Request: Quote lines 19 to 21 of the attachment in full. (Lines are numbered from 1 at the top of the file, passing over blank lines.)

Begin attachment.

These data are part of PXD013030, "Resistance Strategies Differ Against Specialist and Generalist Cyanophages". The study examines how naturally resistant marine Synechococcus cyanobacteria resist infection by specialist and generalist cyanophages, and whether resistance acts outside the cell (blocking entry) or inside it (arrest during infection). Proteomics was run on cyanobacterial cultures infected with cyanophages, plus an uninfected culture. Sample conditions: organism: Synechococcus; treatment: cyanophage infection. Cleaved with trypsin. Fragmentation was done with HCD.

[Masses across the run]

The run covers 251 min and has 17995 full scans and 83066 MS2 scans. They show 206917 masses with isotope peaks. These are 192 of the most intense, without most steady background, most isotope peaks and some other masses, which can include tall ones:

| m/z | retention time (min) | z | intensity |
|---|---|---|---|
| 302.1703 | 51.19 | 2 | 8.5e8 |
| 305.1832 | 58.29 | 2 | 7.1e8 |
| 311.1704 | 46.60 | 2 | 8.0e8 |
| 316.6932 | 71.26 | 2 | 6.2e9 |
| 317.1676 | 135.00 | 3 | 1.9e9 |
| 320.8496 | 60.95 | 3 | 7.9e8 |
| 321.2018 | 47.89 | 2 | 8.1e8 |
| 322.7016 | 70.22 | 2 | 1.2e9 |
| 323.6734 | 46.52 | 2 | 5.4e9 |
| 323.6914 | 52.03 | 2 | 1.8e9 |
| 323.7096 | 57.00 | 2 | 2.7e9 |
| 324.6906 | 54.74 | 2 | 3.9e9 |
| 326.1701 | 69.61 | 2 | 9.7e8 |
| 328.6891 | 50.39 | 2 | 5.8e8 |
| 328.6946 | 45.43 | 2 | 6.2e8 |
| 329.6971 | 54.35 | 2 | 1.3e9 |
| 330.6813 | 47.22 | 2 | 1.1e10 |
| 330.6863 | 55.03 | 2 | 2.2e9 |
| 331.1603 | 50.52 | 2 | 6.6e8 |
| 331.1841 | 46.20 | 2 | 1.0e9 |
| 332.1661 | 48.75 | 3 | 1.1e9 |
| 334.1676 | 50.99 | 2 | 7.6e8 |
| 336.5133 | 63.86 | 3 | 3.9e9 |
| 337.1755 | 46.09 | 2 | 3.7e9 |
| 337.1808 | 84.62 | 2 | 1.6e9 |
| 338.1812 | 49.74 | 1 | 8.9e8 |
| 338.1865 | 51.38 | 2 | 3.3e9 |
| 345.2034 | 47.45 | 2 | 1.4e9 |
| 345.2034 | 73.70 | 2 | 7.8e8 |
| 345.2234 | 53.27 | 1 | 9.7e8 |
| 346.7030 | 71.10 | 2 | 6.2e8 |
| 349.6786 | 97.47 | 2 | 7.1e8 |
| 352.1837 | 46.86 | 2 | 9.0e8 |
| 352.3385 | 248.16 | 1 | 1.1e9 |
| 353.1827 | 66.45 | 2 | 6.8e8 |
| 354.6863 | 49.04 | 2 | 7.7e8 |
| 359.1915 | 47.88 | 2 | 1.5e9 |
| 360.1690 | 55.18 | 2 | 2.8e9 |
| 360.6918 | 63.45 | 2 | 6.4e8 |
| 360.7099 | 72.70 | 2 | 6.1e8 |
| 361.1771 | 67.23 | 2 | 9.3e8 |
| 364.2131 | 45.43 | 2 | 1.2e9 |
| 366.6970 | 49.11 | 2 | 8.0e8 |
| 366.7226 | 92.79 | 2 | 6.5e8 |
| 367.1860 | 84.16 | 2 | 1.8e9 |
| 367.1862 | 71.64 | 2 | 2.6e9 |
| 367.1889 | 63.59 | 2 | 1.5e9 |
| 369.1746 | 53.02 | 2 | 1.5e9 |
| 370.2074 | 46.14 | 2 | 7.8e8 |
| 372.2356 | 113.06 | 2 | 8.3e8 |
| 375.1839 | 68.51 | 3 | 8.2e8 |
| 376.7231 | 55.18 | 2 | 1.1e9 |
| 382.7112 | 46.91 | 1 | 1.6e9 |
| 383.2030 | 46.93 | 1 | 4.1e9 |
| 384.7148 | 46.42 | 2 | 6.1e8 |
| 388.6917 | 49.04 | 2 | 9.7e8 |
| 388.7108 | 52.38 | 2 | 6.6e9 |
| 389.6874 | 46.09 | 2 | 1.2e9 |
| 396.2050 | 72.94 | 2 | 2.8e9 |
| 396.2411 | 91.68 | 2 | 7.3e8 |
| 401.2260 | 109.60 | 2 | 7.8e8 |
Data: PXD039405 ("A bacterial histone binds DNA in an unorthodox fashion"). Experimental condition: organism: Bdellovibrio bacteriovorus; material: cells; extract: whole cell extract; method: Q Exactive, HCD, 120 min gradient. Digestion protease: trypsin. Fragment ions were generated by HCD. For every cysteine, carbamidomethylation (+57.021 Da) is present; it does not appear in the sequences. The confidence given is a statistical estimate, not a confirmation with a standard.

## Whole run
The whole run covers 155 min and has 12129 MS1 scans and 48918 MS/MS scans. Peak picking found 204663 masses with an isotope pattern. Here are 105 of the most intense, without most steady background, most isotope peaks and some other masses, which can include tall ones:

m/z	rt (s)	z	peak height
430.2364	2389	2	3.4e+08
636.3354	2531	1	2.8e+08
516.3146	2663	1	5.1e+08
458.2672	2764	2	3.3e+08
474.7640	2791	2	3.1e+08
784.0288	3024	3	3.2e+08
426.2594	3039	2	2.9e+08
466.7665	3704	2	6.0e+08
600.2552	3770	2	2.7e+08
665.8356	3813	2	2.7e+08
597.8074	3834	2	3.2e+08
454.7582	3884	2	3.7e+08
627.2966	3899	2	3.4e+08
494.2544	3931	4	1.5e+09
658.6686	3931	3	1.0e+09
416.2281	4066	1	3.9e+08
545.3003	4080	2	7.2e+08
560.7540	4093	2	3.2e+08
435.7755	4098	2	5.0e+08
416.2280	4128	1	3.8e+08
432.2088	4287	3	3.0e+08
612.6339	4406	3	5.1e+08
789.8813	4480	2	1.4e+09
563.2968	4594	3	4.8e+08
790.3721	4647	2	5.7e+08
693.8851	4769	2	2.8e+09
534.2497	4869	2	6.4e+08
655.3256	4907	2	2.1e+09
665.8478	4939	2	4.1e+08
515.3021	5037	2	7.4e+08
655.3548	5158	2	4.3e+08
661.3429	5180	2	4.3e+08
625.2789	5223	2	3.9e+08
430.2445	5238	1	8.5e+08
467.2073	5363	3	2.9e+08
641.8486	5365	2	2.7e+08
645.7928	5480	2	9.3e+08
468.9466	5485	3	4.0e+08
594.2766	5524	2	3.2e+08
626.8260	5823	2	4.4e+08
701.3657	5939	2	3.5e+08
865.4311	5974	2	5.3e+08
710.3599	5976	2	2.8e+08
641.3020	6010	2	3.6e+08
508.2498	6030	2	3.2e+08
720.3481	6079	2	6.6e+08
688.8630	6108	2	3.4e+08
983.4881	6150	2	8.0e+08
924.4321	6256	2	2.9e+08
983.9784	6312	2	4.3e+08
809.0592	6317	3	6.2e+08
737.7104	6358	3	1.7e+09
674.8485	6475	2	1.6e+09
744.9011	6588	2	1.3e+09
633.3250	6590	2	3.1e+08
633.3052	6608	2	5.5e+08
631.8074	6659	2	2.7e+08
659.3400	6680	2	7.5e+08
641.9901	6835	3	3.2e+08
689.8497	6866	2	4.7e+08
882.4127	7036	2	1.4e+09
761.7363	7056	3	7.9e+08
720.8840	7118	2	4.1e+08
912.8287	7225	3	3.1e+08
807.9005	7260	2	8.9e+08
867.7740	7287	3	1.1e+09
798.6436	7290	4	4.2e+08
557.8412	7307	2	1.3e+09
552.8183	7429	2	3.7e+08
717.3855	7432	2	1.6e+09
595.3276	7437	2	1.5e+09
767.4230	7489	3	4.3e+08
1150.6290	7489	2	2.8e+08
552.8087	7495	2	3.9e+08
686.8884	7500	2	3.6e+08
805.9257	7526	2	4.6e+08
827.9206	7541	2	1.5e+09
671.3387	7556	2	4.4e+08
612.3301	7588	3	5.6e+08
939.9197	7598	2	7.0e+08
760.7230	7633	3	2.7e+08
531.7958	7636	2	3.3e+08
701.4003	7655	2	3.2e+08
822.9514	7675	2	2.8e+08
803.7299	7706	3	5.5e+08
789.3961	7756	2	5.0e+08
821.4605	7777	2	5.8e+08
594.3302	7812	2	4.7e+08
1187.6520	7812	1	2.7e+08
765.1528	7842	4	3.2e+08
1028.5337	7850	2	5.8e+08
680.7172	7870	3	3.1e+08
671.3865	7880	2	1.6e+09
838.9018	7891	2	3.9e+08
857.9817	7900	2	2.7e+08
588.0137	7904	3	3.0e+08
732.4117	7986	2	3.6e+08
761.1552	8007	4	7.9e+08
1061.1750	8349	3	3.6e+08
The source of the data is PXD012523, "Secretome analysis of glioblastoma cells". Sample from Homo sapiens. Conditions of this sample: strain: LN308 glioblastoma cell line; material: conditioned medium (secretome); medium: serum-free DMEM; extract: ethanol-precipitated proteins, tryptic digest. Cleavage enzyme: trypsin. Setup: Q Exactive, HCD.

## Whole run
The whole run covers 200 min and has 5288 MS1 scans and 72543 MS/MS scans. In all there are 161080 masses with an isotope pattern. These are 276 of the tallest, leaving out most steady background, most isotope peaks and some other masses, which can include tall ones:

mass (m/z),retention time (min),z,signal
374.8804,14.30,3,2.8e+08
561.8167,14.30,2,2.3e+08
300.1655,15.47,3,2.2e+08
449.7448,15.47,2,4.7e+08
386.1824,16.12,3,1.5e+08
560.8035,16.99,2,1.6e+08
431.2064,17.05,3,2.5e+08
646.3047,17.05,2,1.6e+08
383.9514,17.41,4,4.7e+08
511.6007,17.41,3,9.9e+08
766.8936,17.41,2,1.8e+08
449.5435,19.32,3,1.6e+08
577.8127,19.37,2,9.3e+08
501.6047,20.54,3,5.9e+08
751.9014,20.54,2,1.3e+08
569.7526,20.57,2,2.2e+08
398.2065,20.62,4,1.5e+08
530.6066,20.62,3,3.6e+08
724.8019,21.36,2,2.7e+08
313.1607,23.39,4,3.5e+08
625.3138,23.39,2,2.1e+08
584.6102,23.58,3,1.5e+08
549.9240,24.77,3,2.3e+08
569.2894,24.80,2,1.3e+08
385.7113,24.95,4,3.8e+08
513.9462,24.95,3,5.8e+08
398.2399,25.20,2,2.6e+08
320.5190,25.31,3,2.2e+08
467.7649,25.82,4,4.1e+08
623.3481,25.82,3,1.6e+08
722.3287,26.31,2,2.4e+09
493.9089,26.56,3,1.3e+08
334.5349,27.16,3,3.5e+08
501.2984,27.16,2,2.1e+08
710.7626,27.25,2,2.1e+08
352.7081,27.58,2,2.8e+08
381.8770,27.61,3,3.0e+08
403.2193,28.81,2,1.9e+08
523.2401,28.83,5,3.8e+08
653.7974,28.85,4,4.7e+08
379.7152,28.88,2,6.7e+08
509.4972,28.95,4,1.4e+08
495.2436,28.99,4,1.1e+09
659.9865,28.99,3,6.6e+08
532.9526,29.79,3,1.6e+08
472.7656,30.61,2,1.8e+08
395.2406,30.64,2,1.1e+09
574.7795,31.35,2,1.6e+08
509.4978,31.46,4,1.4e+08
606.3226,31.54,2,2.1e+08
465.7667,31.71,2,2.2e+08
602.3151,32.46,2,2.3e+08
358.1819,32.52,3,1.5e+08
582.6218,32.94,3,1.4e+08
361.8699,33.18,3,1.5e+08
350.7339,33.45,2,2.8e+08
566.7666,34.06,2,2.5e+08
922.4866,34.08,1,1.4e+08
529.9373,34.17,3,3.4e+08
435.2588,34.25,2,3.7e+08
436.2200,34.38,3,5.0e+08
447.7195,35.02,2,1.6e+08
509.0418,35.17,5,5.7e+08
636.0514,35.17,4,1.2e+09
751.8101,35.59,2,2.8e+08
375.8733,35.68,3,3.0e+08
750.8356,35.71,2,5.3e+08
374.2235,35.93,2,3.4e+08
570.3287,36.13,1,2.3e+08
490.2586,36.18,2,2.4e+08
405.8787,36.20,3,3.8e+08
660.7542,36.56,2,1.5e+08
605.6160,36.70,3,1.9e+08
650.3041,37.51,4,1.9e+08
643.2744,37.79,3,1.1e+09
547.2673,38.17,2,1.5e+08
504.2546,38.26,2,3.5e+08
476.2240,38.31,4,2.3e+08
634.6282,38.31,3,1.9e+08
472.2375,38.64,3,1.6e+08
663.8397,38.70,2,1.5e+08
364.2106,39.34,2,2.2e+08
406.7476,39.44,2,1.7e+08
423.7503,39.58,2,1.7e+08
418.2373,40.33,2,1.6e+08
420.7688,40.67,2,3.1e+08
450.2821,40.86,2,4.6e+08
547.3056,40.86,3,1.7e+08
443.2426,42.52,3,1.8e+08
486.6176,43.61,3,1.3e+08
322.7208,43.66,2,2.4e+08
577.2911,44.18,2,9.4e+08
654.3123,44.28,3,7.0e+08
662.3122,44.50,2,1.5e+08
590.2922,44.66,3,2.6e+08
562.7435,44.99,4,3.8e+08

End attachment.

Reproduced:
| 328.6891 | 50.39 | 2 | 5.8e8 |
| 328.6946 | 45.43 | 2 | 6.2e8 |
| 329.6971 | 54.35 | 2 | 1.3e9 |